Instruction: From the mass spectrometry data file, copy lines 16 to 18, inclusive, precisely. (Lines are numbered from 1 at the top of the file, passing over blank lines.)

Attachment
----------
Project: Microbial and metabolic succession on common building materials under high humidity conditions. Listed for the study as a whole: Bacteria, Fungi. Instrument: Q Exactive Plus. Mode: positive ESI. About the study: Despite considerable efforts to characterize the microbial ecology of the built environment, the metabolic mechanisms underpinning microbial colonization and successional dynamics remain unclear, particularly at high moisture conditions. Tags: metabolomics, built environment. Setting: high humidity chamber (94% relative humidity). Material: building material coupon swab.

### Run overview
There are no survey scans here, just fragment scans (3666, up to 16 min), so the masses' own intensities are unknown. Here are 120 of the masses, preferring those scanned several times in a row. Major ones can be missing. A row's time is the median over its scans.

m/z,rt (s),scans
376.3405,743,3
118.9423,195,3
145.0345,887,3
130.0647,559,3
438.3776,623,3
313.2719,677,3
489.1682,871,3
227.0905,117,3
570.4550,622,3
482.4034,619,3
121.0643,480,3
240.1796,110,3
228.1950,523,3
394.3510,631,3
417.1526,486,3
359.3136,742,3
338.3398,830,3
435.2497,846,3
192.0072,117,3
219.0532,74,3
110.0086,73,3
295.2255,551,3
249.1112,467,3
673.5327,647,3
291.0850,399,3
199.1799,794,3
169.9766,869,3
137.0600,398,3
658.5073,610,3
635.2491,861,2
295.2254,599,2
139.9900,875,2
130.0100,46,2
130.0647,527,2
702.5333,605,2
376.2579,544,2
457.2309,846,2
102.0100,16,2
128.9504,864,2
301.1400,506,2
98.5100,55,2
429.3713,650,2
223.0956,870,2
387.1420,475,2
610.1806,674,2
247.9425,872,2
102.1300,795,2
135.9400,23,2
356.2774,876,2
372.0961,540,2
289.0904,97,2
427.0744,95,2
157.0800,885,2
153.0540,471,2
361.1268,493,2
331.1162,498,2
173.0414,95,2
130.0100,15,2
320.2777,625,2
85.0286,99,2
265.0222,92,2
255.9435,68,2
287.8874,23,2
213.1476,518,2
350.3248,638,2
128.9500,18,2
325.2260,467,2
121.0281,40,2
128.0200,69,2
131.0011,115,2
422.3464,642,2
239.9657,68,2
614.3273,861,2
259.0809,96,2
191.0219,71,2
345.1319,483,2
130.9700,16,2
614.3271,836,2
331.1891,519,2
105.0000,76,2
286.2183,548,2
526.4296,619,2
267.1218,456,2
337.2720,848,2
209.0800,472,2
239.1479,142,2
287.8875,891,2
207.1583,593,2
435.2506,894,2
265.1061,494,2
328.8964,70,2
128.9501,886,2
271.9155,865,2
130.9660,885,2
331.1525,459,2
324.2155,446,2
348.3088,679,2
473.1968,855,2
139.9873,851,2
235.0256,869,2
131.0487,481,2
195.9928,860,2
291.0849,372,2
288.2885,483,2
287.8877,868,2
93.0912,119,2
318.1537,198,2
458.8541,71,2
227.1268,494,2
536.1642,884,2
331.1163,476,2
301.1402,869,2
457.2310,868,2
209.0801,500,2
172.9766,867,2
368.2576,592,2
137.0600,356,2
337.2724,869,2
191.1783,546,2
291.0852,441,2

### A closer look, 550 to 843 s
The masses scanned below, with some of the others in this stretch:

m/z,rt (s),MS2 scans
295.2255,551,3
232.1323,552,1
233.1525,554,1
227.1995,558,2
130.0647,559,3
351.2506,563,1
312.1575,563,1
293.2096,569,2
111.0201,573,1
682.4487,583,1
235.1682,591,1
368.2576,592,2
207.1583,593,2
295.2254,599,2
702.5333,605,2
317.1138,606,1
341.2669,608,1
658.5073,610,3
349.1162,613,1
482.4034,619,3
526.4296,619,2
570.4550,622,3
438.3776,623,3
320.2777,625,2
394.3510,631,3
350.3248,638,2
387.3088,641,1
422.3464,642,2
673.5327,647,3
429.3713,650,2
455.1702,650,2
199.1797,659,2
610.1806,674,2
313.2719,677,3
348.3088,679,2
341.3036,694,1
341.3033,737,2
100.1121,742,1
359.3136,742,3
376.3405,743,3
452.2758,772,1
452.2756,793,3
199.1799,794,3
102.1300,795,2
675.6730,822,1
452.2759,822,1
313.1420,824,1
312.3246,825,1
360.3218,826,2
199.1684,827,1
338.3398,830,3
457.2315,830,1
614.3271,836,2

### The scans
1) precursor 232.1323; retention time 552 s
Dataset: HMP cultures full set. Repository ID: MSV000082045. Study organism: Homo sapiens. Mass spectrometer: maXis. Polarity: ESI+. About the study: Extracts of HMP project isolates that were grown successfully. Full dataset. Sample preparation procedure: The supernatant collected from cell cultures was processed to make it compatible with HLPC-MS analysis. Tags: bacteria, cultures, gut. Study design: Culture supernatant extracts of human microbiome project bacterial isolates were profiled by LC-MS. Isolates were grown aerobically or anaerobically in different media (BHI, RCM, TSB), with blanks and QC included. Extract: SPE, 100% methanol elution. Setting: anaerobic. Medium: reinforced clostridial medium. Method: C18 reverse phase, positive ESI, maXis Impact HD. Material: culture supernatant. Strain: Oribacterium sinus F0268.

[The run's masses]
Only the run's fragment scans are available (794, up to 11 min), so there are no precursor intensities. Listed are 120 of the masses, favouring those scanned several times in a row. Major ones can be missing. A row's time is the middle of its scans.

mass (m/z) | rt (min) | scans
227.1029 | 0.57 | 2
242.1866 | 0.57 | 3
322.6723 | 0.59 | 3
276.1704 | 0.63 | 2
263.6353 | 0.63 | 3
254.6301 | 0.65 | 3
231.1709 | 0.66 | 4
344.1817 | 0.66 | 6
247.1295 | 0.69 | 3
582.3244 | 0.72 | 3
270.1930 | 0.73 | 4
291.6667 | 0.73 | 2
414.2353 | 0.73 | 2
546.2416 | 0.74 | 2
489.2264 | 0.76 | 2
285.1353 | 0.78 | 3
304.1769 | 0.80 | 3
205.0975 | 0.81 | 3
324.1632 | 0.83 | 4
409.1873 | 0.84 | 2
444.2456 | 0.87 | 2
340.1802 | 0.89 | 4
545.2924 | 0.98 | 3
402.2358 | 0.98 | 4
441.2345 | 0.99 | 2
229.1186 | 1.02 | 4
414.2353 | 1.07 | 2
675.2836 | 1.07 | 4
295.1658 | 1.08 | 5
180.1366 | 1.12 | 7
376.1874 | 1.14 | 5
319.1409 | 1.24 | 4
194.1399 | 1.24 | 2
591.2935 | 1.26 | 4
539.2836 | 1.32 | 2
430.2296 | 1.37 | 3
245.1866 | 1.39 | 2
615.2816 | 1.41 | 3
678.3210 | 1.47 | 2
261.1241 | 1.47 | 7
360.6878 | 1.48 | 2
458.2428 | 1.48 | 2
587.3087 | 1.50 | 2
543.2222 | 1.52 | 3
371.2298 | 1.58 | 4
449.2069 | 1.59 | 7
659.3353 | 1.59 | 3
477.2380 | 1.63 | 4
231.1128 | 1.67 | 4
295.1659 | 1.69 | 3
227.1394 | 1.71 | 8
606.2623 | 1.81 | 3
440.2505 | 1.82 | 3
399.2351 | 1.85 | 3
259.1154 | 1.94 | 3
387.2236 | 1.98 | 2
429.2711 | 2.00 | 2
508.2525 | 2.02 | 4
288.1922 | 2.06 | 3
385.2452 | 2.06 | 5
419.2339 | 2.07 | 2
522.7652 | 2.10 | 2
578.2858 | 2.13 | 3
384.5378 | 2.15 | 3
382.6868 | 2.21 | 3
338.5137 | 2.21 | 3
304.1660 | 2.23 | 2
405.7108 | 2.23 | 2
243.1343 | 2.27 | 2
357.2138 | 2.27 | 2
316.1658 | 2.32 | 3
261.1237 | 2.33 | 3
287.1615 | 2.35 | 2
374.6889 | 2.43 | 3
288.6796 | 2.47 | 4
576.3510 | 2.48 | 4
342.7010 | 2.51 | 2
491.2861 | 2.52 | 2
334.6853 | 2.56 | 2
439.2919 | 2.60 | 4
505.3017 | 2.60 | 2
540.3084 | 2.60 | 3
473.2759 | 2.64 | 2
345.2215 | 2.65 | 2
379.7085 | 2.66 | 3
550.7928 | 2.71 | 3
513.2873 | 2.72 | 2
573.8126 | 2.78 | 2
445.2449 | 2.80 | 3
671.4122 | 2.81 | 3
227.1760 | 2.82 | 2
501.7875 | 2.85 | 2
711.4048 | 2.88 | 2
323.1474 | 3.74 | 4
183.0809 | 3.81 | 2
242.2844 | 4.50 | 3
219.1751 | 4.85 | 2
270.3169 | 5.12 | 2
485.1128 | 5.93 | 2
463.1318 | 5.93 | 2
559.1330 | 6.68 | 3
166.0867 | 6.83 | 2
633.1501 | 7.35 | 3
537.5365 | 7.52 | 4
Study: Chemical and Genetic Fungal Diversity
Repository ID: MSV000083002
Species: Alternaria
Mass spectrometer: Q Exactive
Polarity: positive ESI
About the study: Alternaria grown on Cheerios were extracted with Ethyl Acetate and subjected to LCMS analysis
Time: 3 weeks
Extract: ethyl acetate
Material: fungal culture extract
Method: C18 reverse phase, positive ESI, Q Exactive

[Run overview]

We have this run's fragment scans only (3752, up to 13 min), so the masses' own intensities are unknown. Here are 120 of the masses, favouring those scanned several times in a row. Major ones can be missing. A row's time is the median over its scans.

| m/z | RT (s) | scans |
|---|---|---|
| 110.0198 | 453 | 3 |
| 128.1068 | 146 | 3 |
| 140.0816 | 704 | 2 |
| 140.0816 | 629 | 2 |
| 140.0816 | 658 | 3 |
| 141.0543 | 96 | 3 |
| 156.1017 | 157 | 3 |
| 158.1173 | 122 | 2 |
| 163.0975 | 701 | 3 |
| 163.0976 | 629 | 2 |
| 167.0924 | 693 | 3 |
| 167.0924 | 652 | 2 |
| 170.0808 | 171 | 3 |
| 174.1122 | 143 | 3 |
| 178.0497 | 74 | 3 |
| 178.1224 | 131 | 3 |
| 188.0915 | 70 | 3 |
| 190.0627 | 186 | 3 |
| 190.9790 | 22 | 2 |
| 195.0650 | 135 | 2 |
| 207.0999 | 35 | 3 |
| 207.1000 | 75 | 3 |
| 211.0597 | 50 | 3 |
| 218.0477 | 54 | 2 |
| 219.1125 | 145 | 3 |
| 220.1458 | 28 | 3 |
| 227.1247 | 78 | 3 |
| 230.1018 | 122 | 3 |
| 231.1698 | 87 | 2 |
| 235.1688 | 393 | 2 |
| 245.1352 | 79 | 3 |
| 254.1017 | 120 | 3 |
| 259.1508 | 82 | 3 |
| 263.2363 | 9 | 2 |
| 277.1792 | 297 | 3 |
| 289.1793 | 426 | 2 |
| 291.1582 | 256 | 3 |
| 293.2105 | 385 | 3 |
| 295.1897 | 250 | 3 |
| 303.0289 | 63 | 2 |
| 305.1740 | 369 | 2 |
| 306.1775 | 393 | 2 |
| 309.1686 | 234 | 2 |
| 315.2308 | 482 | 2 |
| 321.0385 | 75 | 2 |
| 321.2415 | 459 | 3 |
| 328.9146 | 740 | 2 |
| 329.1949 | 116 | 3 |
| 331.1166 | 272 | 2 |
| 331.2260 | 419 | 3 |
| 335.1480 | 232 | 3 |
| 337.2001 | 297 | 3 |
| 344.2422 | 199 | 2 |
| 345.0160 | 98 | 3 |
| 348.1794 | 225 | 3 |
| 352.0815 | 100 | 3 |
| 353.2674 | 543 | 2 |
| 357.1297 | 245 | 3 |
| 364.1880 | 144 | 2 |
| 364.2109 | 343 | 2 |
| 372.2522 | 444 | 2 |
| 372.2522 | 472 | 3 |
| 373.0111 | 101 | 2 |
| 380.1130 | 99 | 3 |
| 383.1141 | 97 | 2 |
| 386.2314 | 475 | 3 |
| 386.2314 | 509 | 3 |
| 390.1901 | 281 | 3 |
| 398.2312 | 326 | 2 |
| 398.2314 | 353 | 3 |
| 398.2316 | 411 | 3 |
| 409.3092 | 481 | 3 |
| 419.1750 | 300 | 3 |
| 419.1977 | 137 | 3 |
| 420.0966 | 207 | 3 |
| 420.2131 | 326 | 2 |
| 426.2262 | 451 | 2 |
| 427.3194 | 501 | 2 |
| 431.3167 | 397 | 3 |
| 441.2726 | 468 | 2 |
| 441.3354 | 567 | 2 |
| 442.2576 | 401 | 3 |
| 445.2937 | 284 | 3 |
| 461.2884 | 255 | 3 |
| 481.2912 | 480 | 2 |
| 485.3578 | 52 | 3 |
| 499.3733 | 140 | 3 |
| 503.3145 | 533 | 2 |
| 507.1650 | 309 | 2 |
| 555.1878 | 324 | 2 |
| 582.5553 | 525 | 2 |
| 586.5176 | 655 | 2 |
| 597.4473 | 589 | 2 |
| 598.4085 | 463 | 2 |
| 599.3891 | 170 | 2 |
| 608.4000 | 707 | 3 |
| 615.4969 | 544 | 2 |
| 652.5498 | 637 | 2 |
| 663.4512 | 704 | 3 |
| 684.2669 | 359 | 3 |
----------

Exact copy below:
240.1796,110,3
228.1950,523,3
394.3510,631,3